Then again, I have to balance this thinking with the knowledge that I’ll never find just the right cow at just the right price. There is a certain measure of make-do in my herd. There is a large measure of financial restraint expressed in my herd. And that’s how it is.

Cows are more like the farm’s savings account than the farm’s primary revenue generator…both in terms of finances and in terms of fertility. Another comment yesterday suggested I focus on building cash in a hurry so I can build the herd…so I can save toward my future solar-powered cash-generation engine. More on that another time.

What SHOULD a Cow Cost?

What SHOULD a cow cost? I don’t know. But I think it’s worth figuring out…cause I don’t have enough cows and I also can’t afford to waste cash. It’s not that 11 cows aren’t enough for me, personally. It’s that 11 cows aren’t enough for 60 acres. But I’m afraid this blog post can’t answer the question. It can only explore the idea.


In Feb. of 1976 live cattle were selling for $0.42. If you want to use the BLS Inflation Calculator, start in 1976 with $0.42 and you’ll see the current price should be $1.71. But cattle are selling for an all-time high price of $1.40. So…does that mean cattle are behind on inflation? Maybe we started at the wrong place.

OK. 1981 was a particularly bad year for inflation. Let’s start with 1982. Cattle were $0.62. Start the BLS calculator in ’82 with $0.62 and it will calculate $1.50. We’re still not there.

And that’s what I do with my free time. I didn’t spell it out longhand, I just gave you a handy link. But I could show you my work if you want. My junior-high math teacher would be shocked. I think an 11 year old me would be shocked.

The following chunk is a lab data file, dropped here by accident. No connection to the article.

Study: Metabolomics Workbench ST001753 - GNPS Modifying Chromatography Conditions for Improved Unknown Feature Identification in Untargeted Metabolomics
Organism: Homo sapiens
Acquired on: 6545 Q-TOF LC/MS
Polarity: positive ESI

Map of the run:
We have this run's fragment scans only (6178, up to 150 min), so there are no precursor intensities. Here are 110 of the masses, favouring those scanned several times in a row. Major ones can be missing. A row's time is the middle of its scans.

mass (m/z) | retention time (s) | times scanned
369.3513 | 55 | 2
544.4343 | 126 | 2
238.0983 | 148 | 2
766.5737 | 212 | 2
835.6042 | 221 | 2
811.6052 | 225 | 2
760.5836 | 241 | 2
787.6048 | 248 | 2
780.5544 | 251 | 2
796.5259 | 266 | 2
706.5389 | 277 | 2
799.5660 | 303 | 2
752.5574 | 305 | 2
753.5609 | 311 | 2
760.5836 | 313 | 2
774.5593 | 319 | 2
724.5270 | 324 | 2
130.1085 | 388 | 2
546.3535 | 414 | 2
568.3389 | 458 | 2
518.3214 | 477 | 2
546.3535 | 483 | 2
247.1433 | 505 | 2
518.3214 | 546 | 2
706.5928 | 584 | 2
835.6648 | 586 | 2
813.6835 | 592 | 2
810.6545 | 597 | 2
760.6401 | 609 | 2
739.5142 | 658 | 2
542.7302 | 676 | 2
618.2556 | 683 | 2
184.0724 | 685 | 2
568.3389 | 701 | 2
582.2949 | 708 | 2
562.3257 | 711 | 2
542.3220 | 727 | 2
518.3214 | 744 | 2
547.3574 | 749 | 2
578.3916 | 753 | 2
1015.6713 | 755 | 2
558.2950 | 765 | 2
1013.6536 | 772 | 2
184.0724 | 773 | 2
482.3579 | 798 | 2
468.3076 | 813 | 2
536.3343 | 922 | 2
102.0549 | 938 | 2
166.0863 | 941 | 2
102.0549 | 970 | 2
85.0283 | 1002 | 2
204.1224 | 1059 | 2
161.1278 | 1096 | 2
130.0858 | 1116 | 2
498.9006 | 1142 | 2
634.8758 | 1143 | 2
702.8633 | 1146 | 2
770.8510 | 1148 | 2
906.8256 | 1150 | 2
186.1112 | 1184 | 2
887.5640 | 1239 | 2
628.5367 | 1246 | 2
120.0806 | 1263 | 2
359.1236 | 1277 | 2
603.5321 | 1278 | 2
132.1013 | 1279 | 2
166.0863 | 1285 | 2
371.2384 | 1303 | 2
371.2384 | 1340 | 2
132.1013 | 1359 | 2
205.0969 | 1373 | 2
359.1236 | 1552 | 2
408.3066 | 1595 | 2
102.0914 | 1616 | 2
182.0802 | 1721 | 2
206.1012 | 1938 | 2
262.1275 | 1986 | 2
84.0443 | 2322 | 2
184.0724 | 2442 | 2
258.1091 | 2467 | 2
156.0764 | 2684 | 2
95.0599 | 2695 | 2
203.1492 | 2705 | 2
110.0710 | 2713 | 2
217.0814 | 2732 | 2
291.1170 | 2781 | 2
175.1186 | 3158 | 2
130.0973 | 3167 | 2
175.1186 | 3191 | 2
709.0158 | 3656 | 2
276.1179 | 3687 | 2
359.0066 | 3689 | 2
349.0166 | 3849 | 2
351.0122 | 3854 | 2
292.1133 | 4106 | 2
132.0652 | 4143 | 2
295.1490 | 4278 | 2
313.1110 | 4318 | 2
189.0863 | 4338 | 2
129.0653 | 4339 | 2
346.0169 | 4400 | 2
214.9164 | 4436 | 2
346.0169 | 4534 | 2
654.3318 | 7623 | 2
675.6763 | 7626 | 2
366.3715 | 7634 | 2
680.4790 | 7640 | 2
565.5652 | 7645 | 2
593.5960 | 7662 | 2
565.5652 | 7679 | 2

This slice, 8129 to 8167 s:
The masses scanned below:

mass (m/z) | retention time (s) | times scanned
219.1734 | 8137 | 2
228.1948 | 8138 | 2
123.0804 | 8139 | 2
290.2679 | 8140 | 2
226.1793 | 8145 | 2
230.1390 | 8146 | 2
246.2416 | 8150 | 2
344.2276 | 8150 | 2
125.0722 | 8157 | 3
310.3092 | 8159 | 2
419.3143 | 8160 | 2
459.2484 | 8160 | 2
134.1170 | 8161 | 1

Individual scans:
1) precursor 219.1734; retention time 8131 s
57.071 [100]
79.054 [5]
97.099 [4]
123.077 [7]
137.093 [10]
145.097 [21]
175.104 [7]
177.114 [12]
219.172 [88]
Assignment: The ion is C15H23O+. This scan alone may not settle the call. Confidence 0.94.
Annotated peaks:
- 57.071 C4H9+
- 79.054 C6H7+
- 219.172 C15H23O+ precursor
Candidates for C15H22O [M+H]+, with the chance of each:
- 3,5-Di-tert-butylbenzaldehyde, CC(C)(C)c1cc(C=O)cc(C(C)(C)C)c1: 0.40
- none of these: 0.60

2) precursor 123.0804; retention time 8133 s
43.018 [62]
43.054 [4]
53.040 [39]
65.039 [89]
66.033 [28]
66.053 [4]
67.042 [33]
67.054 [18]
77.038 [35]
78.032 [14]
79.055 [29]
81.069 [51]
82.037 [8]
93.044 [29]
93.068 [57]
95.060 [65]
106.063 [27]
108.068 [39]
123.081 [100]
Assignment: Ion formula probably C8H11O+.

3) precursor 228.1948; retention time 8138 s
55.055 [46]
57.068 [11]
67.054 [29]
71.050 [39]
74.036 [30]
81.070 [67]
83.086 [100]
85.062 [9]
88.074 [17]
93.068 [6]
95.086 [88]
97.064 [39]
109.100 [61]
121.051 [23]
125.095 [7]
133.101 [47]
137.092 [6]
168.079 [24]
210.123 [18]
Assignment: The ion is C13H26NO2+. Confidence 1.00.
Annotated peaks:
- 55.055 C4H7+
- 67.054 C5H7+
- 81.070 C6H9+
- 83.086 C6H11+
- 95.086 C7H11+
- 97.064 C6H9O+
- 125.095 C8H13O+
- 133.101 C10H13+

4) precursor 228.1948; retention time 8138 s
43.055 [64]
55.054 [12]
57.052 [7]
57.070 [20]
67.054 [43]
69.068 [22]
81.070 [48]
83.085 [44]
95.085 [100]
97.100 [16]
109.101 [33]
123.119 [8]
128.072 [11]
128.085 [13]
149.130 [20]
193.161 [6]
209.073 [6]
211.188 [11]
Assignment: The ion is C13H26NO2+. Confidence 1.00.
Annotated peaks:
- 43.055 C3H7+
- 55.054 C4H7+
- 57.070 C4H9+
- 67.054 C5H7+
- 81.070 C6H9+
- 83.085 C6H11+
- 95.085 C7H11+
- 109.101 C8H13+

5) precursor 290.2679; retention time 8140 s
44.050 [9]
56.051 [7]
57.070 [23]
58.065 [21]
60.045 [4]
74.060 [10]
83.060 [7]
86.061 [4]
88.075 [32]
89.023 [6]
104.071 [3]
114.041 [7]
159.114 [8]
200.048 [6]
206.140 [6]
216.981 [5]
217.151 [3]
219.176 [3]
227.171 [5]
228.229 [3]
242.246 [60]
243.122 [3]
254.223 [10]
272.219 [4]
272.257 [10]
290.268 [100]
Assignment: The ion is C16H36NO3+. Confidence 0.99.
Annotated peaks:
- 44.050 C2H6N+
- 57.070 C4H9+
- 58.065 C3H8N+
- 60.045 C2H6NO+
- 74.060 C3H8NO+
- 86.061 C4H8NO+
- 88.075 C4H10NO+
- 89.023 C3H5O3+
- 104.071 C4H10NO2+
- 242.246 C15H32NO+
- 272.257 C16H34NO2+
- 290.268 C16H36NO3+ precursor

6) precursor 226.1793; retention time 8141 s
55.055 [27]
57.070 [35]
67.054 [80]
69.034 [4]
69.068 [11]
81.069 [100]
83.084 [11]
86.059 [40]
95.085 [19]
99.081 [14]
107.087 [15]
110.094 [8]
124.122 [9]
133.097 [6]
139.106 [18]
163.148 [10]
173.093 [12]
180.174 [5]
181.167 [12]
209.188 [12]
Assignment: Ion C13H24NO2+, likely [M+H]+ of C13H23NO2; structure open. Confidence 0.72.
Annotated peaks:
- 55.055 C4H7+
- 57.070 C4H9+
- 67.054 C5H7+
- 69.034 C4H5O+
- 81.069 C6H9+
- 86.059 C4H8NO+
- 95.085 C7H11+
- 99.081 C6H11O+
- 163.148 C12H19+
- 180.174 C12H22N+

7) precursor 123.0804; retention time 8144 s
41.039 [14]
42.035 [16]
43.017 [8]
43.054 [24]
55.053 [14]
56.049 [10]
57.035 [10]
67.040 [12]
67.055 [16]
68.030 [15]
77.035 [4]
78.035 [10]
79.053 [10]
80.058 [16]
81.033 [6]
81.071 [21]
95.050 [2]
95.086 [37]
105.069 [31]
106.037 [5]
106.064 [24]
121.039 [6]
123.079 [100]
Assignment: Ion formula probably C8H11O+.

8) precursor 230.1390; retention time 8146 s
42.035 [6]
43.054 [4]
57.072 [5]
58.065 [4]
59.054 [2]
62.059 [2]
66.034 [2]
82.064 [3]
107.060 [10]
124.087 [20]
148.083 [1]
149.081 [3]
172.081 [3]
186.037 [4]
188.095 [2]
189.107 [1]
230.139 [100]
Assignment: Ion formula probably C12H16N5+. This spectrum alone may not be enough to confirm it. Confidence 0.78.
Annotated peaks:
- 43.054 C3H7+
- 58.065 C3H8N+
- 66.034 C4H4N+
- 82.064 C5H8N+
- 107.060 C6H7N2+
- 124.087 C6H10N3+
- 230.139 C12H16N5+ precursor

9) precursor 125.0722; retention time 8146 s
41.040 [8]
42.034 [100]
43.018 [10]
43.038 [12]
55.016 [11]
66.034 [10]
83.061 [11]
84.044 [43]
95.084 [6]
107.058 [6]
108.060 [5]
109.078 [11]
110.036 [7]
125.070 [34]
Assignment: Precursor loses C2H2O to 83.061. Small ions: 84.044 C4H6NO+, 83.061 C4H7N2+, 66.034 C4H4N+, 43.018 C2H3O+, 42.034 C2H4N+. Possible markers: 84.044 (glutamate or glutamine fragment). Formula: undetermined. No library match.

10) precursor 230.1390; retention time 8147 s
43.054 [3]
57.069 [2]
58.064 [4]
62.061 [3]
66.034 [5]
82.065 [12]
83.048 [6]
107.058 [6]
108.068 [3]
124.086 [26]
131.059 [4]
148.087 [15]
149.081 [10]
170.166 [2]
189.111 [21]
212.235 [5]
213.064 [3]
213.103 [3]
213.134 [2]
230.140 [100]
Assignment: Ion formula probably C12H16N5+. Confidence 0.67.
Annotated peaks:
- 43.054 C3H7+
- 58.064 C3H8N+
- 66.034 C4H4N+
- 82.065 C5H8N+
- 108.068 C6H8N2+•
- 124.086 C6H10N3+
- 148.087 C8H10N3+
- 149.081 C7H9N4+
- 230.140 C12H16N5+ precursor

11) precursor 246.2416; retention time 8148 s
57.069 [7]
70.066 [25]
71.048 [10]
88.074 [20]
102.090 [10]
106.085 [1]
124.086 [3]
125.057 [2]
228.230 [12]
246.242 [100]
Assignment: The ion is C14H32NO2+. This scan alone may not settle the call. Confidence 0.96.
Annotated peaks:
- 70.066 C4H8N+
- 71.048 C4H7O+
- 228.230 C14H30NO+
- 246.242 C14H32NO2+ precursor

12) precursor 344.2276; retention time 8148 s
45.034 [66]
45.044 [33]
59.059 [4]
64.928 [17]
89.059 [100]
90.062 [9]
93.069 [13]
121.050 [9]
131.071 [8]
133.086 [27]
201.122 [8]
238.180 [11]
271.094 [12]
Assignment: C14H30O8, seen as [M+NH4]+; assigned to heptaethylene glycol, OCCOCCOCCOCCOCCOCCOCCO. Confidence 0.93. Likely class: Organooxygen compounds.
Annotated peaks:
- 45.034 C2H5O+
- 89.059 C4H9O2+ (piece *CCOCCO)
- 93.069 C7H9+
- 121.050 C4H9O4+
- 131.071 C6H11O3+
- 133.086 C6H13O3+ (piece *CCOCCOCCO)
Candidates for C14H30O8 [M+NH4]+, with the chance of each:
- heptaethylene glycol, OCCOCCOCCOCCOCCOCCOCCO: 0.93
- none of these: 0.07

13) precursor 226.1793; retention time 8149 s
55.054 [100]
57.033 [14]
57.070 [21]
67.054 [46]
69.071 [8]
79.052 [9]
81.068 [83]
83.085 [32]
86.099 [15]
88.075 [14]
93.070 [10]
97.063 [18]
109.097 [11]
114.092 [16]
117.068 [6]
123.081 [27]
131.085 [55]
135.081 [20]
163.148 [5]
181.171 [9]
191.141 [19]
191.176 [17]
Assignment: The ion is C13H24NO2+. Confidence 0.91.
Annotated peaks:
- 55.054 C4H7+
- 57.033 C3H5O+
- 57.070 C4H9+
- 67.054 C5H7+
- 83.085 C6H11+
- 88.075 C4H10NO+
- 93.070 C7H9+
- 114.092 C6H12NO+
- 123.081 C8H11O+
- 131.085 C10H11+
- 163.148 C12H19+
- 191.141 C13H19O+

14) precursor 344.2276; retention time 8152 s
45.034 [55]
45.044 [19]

February cattle are listed on CME at $1.40. That means cows are currently priced 7 years behind inflation (if you base on the 1976 price). So are cattle expensive based on historical prices or are cattle discounted compared to official inflation statistics? I don’t know. I really don’t. But I tend to think a 1976 cow is reasonably comparable to a 2014 cow. Actually, I might pay more for a straw from a 1976 Shorthorn Bull as he’s probably closer to grass than most of the currently available breeding stock. Maybe that’s why modern cows are slightly discounted…they aren’t as good.

Let’s approach it a different way. My farm in 1976 was basically the same as it is today. The same sun shone overhead. Similar rainfall patterns were observed. But in 1976 average farm values in Illinois were $1,062 ($4,347.98 adjusted for inflation). 2013 average Illinois farmland prices are $7,900. Carrying the math forward from the BLS page referenced earlier indicates land prices are currently priced 15 years ahead of official inflation!


Let’s try again. In Feb of 1976 the S&P 500 was at 99. Today it is at 1838.06. It is now where inflation should have carried it by 2050. So is the S&P priced 36 years ahead or is everything else behind the times?

Maybe I’m looking at it all wrong. Maybe the “official” rate of inflation is understated. Maybe it is more like 6% or 8% as reflected in land and S&P. Then again, maybe demand for cattle is simply down and/or worldwide supply is up so prices are down compared to where real inflation rates would lead us to believe they belong. I don’t know. I’ll keep trying.